Storage units are becoming increasingly important as our lives get busier and real estate gets costlier! With working from home becoming the new norm, we find the need to declutter our living space to make room for office stuff – often this involves converting a bedroom into an office room or creating a nook in the living room. Either way, adjustments need to be made and furniture needs to get moved around or taken out of the way. A self-storage unit comes in handy to help you make room for change. Storage units provide you with convenient access to your belongings when you need them. There are many distinct types of storage units available, including self-storage units, climate controlled storage units, and temperature controlled storage units.
Self storage units are great if you need extra space for your possessions. You should keep in mind that there are certain things that cannot be stored in them. For example, you cannot store anything that is dangerous or illegal. You cannot store any kind of animal or pet, either. You most definitely cannot allow anyone to stay there – it is not a loft! You also cannot store anything that will cause damage to the property or other things in your storage unit.
Self-Storage Units are rented out to store items that you need to keep safe or get out of the way. You can rent a self-storage unit for short-term or long-term use. Self storage units come in varied sizes and shapes. Some are designed for specific types of items like furniture, while others are meant for general-purpose storage. Depending on what you want stowed away, you need to pick the right kind of space.
What Cannot Be Stored or is Prohibited inside your Self Storage Unit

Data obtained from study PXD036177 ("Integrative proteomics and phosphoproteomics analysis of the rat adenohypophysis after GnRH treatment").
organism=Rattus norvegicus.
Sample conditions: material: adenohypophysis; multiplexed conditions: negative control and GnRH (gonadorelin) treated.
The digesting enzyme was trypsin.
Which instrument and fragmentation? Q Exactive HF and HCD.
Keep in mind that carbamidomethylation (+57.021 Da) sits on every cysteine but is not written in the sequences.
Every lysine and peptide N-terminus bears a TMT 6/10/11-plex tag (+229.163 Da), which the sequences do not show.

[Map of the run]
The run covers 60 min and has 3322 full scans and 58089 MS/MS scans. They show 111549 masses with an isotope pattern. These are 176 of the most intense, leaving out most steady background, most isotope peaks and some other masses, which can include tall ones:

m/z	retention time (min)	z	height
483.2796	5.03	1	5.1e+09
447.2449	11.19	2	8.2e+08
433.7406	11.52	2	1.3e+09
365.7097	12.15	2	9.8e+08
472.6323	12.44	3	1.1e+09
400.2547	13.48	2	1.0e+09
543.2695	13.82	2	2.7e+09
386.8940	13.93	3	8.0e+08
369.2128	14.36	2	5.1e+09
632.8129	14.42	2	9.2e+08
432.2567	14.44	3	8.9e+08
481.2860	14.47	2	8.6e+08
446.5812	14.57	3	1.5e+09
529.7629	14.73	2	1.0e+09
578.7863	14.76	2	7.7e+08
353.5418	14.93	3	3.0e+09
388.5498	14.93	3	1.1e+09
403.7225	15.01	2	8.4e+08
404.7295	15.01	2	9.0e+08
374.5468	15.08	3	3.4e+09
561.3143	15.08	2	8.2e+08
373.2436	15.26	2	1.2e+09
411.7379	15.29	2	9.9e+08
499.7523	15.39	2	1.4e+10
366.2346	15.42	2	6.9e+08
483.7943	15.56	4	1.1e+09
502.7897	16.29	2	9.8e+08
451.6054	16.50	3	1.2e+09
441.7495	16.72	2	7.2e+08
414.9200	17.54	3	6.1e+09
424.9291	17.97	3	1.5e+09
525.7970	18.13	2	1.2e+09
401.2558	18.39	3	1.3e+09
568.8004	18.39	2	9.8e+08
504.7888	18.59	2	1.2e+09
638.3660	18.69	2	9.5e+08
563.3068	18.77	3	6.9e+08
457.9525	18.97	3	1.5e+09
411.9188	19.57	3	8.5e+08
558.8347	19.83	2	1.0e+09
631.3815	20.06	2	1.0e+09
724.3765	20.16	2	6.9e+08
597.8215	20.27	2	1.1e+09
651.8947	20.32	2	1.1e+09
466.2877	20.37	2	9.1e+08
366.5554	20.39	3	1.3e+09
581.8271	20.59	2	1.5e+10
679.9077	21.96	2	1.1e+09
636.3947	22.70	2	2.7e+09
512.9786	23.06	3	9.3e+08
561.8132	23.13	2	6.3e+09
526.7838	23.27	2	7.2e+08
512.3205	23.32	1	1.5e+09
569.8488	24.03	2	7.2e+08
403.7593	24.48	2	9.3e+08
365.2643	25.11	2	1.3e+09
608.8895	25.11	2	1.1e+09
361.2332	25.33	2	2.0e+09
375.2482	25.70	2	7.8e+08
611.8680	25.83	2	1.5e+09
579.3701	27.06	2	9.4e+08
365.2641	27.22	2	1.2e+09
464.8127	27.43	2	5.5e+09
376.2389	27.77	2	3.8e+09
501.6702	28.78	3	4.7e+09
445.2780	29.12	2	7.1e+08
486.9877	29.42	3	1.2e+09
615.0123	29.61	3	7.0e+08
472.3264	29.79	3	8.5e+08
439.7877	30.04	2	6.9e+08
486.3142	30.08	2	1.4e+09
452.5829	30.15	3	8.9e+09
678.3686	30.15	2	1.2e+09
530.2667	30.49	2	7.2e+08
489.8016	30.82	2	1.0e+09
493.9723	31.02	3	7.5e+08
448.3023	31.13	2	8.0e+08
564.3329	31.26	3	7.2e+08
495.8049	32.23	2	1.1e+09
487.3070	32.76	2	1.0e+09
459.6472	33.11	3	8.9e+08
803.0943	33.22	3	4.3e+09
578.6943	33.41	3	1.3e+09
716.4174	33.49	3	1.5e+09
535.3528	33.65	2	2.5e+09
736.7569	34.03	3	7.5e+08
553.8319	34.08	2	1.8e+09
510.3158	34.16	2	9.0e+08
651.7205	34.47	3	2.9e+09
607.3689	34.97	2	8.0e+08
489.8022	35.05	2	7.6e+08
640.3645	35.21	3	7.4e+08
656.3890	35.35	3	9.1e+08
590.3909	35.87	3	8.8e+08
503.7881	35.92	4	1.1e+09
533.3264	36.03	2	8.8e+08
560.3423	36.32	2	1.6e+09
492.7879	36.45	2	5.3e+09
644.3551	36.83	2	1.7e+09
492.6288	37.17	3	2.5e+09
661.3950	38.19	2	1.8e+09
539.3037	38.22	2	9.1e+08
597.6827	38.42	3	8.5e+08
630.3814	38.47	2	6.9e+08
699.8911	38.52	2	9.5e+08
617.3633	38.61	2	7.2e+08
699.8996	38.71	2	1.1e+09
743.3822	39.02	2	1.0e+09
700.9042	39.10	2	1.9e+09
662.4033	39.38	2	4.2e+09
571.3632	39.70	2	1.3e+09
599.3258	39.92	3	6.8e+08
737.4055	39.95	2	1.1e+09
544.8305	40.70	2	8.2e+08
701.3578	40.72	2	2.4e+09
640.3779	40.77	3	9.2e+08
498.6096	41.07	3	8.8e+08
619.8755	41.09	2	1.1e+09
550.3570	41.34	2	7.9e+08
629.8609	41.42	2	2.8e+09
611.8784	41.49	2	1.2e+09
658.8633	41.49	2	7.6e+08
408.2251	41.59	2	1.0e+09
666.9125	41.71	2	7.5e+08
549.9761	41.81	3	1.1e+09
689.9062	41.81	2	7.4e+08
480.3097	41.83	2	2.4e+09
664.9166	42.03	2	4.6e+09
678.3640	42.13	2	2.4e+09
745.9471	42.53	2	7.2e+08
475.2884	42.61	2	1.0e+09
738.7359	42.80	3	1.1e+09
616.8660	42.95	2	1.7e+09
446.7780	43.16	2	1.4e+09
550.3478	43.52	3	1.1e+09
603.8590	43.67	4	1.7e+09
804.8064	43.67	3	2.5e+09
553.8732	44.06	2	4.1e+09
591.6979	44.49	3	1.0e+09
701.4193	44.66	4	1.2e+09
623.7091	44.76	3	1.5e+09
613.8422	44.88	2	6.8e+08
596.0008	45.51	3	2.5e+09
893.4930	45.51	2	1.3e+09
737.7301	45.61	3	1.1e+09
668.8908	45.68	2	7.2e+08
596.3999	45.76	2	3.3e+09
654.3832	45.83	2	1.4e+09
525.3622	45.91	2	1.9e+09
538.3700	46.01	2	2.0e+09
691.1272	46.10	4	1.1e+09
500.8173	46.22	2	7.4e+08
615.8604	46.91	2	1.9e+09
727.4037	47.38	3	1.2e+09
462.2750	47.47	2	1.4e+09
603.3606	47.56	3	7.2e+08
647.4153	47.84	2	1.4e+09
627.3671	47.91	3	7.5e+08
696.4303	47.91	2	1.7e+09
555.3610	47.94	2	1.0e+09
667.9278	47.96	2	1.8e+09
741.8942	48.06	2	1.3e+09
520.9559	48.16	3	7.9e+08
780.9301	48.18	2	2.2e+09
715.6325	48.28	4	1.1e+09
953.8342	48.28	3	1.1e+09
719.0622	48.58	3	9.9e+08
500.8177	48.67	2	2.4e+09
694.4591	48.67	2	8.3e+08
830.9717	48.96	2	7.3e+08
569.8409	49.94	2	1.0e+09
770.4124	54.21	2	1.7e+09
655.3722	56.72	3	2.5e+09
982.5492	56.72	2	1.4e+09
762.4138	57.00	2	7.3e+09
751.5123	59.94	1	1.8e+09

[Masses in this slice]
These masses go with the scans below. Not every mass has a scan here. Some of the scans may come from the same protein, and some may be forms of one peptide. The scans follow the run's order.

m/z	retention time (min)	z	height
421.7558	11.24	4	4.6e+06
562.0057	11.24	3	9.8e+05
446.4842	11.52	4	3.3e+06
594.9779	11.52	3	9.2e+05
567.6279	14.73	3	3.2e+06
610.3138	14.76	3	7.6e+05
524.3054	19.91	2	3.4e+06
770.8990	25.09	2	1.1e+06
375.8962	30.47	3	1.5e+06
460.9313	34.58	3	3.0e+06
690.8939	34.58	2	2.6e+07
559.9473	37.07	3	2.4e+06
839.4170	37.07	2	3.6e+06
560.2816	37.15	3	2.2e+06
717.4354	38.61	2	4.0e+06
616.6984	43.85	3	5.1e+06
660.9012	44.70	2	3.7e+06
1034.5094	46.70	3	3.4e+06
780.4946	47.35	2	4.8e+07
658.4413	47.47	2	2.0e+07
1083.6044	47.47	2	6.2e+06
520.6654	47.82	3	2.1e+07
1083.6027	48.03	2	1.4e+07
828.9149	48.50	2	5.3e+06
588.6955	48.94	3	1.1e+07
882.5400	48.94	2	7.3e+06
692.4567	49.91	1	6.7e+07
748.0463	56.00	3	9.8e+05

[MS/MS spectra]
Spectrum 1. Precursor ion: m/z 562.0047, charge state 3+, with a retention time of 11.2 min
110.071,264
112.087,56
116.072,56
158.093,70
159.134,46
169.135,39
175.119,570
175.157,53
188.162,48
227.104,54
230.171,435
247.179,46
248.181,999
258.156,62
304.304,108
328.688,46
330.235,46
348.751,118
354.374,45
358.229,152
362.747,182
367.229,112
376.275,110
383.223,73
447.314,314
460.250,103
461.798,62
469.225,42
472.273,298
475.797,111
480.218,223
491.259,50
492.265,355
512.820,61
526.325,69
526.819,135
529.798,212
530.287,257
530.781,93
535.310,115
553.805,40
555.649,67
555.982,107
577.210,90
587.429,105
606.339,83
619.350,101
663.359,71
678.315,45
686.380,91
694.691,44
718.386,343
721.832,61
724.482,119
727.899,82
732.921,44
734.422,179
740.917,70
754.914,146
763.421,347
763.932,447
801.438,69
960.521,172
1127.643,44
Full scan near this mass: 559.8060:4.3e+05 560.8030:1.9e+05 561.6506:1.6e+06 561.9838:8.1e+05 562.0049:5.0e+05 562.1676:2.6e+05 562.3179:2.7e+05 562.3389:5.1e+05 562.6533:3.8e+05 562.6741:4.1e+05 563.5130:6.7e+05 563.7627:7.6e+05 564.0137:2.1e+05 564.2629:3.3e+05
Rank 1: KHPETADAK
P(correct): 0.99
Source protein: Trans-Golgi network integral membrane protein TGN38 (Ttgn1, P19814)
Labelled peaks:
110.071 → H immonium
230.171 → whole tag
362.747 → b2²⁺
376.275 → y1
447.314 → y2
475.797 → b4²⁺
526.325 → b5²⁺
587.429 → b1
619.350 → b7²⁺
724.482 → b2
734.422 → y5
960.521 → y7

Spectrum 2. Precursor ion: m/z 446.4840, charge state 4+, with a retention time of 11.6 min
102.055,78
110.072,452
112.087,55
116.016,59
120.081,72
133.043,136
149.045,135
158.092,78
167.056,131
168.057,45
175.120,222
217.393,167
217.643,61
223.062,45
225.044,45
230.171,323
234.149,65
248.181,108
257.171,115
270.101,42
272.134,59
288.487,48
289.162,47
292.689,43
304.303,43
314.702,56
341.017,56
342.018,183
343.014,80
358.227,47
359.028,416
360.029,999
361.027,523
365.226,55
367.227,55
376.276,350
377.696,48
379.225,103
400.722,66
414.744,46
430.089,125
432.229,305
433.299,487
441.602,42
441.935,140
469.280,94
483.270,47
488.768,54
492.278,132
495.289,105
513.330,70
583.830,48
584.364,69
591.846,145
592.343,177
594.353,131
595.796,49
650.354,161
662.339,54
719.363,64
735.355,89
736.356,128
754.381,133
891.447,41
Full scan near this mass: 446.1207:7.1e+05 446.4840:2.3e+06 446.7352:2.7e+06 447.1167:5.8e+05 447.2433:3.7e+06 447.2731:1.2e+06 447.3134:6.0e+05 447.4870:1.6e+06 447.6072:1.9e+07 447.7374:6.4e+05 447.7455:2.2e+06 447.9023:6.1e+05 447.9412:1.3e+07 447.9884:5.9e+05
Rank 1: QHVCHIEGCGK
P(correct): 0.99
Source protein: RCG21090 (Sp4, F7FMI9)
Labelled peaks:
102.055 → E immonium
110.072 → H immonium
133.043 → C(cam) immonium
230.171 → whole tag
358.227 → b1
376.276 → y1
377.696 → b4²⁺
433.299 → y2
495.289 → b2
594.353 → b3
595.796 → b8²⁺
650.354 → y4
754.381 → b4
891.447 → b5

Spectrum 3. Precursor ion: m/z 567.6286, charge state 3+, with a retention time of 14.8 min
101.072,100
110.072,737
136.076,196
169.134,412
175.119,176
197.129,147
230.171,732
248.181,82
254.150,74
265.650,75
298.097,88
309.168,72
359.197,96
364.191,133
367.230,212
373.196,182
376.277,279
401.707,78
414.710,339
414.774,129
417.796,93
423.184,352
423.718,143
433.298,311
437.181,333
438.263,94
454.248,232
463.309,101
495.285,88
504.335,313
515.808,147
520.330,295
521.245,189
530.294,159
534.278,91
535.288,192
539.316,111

Self-storage is a practical choice for storing all kinds of stuff. There are many lists about what you should and should not put in your self-storage unit. Most of them are straightforward and appeal to good, common sense. We will cover 9 broad categories of items you should not keep in storage.
9 categories of items you should never keep in Self Storage
1. Hazardous Materials
Storage facilities must follow local, state, and federal regulations governing the storage of hazardous substances. These regulations require that storage units meet certain standards regarding safety, security, accessibility, and cleanliness. Storage facilities also need to provide adequate signage, lighting, and access routes. Hazardous materials may include chemicals, radioactive materials, biohazards, flammable gases, combustible items, and other dangerous substances.
2. Animals, People and Plants
Self-storage units are great if you want to store inanimate possessions while you go out of town. It is unsuitable for people and animals to stay in. The storage unit is closed the whole time that you are away, and no one is allowed to open it in your absence. This means that should a person or animal be locked away inside, they will fall sick with insufficient food and water. Pets can get sick, and even worse, they can spread germs around the facility. If your pet gets sick, you could end up paying thousands of rupees to treat it. If you are prone to allergies, you would not want to risk getting sick yourself. It is not advisable even to leave live plants in your storage unit – they are bound to whither without proper care.
Food items such as meat, fruits, vegetables, eggs, and dairy products need to be stored in a refrigerator. Unless your storage unit has this facility, it is best not to store food within it. They could spoil or attract pests. Other food items such as grains, sugar, salt, etc. can be stored in airtight containers to prevent bug infestations. However, it is best to avoid storing food articles in your storage unit entirely.
4. Any substances that could disturb other customers or other customers’ units